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I am trying to figure out how I can define an autocmd that influences all files under a specific path.

The autocmd I have tried is something like

autocmd BufNewFile,BufRead /specificPath/** imap <buffer> ....

Now, I'd expect this autocmd to be used if I edited, say, /foo/bar/specificPath/baz/something/bla.txt, but not if I edited /foo/bar/here/and/there/moreBla.txt

If I start vim being in a directory 'above' specificPath, this works as I want it. But it doesn't if I am below that directory. Obviously, the autocmd's pattern is matched against the relative file name, not the absolute one.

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2 Answers 2

up vote 6 down vote accepted

So, I've done this in my code with paths under a particular path. You need to do:

autocmd BufRead,BufNewFile */somepath/* set filetype=sometype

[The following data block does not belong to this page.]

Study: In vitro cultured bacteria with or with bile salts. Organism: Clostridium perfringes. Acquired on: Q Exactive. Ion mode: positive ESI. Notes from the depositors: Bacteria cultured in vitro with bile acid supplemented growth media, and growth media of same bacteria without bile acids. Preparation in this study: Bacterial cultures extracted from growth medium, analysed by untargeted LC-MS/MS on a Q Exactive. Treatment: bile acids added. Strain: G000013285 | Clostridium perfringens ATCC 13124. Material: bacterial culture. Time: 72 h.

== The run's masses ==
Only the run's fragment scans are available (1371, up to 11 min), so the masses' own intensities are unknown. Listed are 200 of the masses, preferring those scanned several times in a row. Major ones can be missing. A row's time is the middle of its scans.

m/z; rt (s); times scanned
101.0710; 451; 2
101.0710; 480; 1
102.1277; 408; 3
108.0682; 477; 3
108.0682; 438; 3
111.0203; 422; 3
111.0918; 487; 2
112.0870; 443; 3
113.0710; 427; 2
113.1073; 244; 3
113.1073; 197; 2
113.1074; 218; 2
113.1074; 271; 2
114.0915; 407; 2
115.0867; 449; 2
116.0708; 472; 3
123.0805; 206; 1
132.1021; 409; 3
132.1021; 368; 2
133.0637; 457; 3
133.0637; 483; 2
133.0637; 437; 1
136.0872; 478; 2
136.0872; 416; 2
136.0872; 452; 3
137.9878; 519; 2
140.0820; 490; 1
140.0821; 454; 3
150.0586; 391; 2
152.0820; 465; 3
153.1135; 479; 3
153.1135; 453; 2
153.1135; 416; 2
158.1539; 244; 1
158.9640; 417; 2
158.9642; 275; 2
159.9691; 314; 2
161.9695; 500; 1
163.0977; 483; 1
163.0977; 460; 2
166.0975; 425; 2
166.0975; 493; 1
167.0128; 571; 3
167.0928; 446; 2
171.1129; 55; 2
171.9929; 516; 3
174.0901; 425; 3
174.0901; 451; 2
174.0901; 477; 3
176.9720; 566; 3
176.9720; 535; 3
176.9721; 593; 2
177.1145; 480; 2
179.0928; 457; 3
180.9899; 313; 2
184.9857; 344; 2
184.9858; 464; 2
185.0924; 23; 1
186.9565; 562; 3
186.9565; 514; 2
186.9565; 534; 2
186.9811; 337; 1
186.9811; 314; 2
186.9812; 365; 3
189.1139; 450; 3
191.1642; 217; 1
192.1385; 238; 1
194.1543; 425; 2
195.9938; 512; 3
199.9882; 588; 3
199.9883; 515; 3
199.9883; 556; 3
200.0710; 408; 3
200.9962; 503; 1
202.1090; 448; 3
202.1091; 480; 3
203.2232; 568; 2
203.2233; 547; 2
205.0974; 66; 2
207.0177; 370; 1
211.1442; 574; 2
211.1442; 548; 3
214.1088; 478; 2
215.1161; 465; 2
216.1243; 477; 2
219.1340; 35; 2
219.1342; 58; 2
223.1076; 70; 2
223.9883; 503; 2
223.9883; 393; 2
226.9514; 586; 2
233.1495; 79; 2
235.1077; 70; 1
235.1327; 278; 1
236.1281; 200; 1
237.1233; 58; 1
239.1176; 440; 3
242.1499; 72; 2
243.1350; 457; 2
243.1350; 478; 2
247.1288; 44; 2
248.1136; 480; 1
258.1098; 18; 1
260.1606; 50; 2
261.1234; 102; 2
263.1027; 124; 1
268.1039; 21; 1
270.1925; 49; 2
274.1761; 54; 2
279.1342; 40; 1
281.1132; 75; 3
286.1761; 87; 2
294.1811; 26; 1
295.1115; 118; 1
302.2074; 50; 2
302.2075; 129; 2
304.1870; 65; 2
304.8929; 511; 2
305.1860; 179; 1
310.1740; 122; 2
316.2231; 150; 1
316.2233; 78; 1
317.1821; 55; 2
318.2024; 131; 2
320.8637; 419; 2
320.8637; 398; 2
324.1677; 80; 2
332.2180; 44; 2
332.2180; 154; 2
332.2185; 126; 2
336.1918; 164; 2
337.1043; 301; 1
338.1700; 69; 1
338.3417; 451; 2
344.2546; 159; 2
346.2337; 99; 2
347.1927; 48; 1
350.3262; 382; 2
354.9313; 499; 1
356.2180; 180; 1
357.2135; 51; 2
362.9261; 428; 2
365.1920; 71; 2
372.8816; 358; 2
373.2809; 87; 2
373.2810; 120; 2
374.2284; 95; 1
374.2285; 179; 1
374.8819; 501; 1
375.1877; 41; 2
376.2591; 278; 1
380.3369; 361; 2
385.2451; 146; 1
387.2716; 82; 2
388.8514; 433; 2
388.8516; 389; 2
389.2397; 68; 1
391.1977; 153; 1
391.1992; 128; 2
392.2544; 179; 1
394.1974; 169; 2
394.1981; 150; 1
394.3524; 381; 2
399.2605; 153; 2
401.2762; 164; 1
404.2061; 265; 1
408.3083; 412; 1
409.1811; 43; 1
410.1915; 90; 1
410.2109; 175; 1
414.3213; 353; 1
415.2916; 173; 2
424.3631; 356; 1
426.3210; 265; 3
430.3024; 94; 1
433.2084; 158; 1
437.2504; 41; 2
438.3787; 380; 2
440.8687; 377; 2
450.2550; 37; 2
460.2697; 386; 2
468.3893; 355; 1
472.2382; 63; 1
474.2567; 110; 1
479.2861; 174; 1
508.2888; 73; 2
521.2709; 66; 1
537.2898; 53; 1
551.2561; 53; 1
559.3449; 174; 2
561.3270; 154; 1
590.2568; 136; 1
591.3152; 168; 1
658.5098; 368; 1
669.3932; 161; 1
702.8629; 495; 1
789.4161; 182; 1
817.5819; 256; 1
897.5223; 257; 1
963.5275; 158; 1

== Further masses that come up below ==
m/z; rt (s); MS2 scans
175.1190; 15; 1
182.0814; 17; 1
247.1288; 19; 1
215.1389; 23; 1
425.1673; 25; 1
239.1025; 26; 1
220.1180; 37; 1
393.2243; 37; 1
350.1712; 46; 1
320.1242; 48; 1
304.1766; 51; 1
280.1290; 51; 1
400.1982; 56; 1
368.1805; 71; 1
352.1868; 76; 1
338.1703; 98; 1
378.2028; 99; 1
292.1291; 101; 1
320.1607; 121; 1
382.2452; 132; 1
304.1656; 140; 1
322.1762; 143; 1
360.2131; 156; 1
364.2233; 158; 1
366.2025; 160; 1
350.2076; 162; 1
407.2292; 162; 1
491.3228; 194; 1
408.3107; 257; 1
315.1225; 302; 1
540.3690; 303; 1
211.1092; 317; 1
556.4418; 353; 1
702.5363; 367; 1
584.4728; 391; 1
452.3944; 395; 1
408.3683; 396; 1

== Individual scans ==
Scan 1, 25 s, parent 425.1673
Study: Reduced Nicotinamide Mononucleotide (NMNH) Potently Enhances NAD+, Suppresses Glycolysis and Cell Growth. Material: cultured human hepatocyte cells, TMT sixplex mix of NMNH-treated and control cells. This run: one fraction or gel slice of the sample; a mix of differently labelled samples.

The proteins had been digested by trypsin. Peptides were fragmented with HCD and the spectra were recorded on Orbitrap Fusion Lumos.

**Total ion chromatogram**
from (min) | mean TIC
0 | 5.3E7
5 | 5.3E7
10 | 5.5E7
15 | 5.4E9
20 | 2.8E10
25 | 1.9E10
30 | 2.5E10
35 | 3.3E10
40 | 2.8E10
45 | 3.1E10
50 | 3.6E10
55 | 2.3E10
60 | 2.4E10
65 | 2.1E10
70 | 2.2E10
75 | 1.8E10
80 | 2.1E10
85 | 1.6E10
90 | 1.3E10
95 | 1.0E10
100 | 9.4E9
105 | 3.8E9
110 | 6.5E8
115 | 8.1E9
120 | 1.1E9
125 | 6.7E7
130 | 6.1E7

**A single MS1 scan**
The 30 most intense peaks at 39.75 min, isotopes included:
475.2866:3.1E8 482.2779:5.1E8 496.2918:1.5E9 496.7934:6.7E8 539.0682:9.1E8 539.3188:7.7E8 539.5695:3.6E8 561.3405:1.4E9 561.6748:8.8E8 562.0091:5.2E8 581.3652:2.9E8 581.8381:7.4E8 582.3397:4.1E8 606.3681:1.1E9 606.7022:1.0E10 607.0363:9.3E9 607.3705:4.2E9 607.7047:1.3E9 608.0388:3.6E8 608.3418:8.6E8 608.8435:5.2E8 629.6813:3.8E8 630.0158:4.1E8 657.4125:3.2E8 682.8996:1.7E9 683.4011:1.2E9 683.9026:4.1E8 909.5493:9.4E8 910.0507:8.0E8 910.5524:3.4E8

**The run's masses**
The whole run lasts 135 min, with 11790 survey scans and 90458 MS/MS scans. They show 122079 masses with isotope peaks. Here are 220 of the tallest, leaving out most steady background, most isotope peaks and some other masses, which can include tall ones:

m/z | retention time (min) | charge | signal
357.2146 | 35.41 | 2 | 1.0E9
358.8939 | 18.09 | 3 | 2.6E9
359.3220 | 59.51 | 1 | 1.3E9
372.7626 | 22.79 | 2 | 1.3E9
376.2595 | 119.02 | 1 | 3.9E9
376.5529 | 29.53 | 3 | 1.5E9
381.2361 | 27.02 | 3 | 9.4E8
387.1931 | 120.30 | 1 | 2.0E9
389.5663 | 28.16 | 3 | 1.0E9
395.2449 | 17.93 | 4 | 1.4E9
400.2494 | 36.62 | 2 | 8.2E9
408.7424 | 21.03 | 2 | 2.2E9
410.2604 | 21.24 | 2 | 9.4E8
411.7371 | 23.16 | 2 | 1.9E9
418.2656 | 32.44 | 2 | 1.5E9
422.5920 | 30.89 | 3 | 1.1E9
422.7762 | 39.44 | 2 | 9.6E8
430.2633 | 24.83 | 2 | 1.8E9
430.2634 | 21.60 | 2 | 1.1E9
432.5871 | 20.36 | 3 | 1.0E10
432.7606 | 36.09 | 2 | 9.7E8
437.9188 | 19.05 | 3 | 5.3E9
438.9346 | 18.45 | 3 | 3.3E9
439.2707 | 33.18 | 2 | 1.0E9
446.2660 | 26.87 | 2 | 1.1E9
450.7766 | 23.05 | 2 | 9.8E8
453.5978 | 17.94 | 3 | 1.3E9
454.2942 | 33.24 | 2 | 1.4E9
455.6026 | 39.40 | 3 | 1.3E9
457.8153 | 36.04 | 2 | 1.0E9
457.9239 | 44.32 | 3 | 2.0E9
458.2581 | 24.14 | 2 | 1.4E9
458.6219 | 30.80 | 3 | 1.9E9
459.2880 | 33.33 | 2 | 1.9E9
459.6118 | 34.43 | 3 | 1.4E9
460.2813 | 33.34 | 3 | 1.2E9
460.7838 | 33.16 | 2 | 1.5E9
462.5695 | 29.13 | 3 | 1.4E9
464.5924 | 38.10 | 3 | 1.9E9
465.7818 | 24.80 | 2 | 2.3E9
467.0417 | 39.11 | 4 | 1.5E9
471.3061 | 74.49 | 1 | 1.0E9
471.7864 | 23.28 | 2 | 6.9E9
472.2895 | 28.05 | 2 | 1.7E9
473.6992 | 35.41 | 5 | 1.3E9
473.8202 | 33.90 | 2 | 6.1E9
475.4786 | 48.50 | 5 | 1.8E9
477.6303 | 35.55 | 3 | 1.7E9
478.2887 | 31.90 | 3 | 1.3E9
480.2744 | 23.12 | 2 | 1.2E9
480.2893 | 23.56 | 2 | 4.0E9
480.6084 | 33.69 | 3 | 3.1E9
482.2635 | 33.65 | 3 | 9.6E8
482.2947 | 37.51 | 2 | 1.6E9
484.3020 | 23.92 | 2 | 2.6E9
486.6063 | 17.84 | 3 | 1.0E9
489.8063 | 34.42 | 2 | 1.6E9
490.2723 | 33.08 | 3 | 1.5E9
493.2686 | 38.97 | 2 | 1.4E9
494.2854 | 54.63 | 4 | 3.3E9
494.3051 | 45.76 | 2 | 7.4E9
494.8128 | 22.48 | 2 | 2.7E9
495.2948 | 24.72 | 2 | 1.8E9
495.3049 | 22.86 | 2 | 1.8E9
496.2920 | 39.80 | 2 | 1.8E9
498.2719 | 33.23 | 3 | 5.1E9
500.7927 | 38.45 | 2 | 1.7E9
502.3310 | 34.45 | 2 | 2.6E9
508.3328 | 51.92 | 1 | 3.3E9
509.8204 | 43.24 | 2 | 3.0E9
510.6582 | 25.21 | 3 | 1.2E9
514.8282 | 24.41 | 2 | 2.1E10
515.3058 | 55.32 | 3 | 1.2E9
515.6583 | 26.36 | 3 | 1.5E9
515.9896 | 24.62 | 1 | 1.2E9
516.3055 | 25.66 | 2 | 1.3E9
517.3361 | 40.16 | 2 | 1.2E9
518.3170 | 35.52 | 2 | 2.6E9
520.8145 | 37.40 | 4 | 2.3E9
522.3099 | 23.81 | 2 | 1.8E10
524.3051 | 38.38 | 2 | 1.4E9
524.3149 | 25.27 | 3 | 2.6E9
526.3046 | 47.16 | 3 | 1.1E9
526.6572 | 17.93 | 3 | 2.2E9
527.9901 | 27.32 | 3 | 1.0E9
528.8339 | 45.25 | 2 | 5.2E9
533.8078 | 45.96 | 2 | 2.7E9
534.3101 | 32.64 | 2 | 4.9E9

At least, that's what I was using to set a given filetype for things under a particular library path. Hopefully that will help with your example.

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That was stupid of me, I should have thought about the asterik in front of the pattern... –  René Nyffenegger Mar 13 '10 at 10:20
what if I wanna give absolute paths and not part of a path ? like /home/user/work/ will there be a preceding asterisk? –  Jeffrey Jose Mar 13 '10 at 18:12
I think there's a way of doing that too - just miss out the leading * in the list. You probably need the leading / if you want to match somethng like /home, though. –  AlBlue Mar 14 '10 at 6:10
*/somedir/* doesn't actually seem to work for subdirectories. Has anybody else happened upon an answer? Thanks! –  techpeace Nov 29 '11 at 23:53

This will answer all your questions. : )

:h autocmd-patterns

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honestly, I found this more useful than the accepted answer so I threw an upvote your way. next time, try providing an example or quoted text from the documentation! –  spyroboy Sep 16 '14 at 16:18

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